10 Things You Didn’t Know About Germany


– [Voiceover] Germany has
certainly been in the news in recent years. From the bundling
politics of Angela Merkel to the famed beer
festival in Munich, known as the Oktoberfest, Germany has repeatedly
been in the spotlight, and, far and away, the
country most requested by our Top Lists fans has
been the Bundesrepublik. So now, by popular demand, we
bring you the top 10 things you didn’t know about Germany. Germany is the largest
economy in Europe. It has the fourth largest
nominal GDP in the world. It might seem exaggerated
to say, but everything that has to do with the
European Union and Euro is highly dependent on Germany. In fact, without Germany’s
economic participation and continued support the Eurozone would be
a thing of the past. Germany’s support has allowed for the continual participation of substantially
weaker economies, such as Spain,
Italy, and Greece, and has kept their
economies afloat in the midst of horrible debt
and economic mismanagement. So theoretically, if Germany
cut the purse strings, it could send all of southern
Europe into a downward spiral, but that’s probably
not going to happen. And here is why. Germany is a country
haunted by its past and the possibility of being
portrayed in a negative light is something that Germans
just can’t afford. You see, if Germany left the
EU and cut off southern Europe, you can only imagine the
names it would be called, and that’s putting it mildly. Because of this,
Germany will be stuck between a rock and a hard
place for a long time to come. Unfortunately, it hasn’t
been all beer and glory as Germany has a
pretty checkered past. If you’ve never been
to Germany before, you probably have never
heard of the stolperstein, or literally a stumbling stone. Conceived in the eary
1990s, by the German artist Gunter Demnig, the
stolperstein is a tile, usually made of bronze,
commemorating the victims of the National Socialist
regime in Germany. Their names and place
of residence are
etched into the tile, as is the approximate
date of death and sometimes time
of deportation to the concentration
camps of the Nazis. By now, stolpersteine
have spread across Europe to countries outside of Germany, marking the popularity
of the idea behind them. According to the Cambridge
historian Joseph Pearson, it is not the
information on the tiles that gives passer-bys
pause, but the lack thereof. “It is not what is written
on them which intrigues, “because the inscription
is insufficient “to conjure a person. It is the emptiness,
void, lack of information, “the maw of the forgotten, “which gives the
monuments their power “lifts them from the
banality of a statistic.” As a part of Germany’s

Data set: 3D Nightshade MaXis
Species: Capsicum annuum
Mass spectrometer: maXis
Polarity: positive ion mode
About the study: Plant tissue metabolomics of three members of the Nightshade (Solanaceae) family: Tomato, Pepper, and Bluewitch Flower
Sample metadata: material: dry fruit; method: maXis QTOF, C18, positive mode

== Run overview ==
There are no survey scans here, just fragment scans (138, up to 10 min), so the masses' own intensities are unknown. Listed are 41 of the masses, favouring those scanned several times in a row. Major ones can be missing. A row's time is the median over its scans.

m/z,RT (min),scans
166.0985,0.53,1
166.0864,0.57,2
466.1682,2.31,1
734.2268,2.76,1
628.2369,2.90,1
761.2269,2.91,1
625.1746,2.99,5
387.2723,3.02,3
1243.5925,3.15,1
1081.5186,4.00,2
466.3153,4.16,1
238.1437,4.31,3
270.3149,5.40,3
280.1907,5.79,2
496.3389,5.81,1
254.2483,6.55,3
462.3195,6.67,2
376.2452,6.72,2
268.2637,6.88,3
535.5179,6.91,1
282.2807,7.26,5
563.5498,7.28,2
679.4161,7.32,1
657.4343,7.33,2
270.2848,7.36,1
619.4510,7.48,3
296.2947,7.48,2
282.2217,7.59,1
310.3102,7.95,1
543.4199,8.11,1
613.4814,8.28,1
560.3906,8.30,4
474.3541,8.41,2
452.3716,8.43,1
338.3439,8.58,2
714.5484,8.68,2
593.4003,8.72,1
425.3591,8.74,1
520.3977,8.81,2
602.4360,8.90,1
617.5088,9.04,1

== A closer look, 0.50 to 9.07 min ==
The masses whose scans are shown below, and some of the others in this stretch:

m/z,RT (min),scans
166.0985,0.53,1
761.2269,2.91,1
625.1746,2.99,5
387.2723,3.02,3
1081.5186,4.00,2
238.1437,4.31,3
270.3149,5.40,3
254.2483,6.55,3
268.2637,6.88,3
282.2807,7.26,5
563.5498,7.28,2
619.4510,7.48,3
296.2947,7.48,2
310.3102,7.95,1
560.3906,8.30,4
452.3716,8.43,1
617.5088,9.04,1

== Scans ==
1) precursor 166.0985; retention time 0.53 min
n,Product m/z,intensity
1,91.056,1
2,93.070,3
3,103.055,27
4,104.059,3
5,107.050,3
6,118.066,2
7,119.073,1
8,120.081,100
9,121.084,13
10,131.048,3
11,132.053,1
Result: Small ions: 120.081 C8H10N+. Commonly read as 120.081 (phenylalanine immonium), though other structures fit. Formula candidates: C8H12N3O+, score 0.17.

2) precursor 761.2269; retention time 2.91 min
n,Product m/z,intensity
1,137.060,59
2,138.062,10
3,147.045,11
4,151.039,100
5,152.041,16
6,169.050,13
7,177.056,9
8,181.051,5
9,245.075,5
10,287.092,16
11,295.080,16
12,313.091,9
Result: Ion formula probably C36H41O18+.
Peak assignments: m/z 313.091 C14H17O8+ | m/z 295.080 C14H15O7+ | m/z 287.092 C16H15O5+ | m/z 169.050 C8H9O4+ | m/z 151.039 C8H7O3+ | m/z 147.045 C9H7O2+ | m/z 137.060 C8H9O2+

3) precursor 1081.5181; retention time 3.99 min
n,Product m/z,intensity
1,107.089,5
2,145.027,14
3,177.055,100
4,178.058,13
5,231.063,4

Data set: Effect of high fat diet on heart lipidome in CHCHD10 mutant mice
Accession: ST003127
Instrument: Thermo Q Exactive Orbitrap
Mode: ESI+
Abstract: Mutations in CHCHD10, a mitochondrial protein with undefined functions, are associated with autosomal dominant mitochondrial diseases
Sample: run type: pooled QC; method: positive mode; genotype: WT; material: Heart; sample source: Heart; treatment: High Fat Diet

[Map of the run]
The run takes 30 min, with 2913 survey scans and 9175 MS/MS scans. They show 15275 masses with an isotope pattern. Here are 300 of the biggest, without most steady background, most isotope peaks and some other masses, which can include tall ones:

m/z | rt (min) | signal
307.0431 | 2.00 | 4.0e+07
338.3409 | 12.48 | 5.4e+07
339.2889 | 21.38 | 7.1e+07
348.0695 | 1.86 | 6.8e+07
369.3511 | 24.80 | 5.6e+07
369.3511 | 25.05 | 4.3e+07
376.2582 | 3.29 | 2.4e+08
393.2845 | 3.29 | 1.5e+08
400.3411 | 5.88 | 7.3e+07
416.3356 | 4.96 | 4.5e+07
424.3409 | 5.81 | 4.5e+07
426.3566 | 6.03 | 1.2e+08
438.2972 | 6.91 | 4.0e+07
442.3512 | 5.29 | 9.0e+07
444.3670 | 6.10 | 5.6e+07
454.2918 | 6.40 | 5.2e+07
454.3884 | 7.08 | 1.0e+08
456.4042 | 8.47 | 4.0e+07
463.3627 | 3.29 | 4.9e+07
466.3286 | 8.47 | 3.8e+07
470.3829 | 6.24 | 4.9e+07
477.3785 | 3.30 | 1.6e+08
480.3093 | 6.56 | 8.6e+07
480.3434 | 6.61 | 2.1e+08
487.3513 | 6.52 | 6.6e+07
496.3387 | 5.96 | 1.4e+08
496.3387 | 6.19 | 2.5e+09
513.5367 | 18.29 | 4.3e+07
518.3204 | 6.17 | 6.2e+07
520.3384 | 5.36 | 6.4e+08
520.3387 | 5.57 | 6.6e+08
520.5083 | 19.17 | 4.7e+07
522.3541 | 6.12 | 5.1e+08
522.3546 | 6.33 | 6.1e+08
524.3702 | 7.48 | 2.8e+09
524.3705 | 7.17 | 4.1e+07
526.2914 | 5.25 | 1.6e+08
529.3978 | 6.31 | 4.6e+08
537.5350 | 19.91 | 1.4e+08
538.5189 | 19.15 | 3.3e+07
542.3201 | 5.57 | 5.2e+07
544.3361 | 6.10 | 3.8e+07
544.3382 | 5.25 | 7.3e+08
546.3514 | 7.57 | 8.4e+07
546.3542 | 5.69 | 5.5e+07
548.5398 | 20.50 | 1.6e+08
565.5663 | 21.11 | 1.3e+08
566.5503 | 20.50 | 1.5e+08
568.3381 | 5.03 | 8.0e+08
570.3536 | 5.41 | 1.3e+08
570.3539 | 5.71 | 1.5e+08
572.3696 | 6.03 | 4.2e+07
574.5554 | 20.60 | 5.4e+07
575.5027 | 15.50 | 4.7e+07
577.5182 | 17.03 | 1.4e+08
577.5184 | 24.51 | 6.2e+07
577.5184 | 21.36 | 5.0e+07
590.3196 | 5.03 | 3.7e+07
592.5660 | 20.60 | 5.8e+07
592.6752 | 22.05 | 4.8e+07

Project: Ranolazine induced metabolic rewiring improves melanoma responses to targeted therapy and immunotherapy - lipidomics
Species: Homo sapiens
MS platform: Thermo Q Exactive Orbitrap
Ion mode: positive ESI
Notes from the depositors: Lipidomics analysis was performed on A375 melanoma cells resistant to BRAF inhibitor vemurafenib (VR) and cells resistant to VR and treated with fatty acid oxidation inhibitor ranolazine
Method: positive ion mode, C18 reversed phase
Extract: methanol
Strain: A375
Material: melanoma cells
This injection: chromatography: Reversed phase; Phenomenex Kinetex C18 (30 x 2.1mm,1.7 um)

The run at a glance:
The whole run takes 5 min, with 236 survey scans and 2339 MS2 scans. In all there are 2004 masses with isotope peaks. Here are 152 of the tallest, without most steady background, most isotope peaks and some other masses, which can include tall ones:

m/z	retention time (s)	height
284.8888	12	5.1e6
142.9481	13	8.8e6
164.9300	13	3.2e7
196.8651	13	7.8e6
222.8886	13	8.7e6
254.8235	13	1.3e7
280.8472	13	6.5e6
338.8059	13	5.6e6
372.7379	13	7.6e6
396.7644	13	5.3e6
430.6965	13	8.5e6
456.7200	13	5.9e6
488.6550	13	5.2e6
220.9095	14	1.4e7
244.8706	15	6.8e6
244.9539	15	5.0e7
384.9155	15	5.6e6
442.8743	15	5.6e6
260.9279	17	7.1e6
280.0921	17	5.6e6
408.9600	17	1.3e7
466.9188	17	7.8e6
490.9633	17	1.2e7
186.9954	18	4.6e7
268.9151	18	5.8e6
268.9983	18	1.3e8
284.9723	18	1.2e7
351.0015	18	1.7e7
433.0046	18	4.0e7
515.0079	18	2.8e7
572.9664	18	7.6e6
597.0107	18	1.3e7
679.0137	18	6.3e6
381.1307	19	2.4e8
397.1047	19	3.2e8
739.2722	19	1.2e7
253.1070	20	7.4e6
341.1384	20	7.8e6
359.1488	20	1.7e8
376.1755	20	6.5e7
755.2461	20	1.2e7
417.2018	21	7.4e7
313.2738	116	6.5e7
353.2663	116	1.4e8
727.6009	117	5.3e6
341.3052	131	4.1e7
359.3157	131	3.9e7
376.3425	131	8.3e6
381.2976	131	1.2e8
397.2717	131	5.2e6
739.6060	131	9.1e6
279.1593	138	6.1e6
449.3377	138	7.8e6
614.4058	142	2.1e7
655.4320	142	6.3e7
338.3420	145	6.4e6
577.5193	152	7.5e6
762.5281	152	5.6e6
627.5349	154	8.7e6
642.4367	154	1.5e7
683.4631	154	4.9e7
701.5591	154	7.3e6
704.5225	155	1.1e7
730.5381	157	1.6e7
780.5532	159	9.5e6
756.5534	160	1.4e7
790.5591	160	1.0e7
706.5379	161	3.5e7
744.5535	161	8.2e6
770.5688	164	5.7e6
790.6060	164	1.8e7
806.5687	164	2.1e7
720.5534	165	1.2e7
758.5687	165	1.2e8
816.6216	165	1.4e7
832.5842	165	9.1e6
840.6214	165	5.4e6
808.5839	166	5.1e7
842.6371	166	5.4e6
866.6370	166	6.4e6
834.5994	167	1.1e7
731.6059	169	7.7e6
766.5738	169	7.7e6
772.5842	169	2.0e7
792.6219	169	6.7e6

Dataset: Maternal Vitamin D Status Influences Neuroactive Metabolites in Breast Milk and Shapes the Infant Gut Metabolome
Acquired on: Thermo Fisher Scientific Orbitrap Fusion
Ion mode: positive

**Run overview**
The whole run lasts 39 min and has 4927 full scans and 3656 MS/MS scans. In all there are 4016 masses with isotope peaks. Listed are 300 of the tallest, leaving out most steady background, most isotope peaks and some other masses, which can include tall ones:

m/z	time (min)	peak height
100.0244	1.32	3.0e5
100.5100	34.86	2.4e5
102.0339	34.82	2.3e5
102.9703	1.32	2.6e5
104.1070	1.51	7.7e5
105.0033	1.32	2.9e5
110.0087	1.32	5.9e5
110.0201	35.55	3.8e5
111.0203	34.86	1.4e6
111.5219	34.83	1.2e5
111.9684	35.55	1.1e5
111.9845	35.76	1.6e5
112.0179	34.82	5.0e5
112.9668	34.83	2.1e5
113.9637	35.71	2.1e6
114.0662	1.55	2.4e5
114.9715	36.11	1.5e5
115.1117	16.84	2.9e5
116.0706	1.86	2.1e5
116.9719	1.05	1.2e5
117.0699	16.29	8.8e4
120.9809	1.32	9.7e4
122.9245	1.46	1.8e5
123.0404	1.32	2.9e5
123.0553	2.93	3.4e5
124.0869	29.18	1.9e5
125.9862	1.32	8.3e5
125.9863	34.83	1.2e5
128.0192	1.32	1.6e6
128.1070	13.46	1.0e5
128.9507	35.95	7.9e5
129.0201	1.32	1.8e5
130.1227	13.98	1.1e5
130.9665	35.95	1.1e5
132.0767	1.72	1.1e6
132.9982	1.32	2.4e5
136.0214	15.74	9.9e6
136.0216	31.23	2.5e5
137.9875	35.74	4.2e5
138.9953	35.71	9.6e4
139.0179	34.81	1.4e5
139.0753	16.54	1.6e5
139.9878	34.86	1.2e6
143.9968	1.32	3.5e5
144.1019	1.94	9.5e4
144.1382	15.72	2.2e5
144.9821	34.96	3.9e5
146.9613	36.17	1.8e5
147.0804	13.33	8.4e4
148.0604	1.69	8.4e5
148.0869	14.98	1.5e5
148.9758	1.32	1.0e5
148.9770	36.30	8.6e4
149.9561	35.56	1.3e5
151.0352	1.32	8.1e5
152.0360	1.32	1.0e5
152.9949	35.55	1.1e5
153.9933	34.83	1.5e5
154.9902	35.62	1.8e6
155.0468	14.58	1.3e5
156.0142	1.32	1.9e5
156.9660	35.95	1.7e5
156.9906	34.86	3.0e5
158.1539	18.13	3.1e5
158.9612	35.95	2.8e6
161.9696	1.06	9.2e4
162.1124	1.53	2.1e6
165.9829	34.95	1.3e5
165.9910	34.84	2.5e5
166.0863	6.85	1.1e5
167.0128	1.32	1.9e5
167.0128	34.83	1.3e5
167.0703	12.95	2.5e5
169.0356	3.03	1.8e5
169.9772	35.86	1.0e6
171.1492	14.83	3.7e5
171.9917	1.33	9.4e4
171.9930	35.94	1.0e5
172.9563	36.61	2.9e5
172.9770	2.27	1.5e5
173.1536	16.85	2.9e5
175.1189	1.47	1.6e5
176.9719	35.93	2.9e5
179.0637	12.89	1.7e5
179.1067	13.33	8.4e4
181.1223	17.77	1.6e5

unfortunate past
there’re some things you literally just
cannot say in Germany. That is, if you don’t
want to go to jail, called Volksverhetzung in
German, or incitement to hatred, saying certain things about
certain groups of people, or denying the Holocaust and the legacy of
National Socialism can actually land you in jail. Some of the statute
reads as follows: “Whosoever publicly or
in a meeting approves of, “denies or downplays
an act committed “under the rule of
National Socialism “in manner capable of
disturbing the public peace “shall be liable to imprisonment “not exceeding five
years or a fine.” Such legal measures have
been debated back and forth on their merits by
freedom of speech scholars for several decades now. But the German
government seems intent on upholding the measures
for the foreseeable future. From dark pumpernickel
to light rye to everything inbetween in
over 300 types of bread, Germany has more bread variety than any other
country in the world. Bread forms a major part of
just about every German meal and with over 300 types
it’s not hard to see why. In fact, one German word
for dinner, Abendbrot, literally means evening bread
and indicates the importance of one’s daily bread in Germany. Another popular sort of bread, rarely seen outside of Germany, is the Broetchen, which
literally means little bread. Which, in fact, is
lesser type of bread, there is a particular
size and shape of bread. Broetchen are typically small
and can be held in one hand, as opposed to full
loaves of bread, and are possibly the most
popular type of food in Germany. While most people think of beer
when they think of Germany, they’re really missing
out on all that bread. Unlike the United
States where piss water, otherwise known as Coors
Light and Budweiser, counts as beer, Germany
is rightly regarded as the fatherland of beer. Going as far back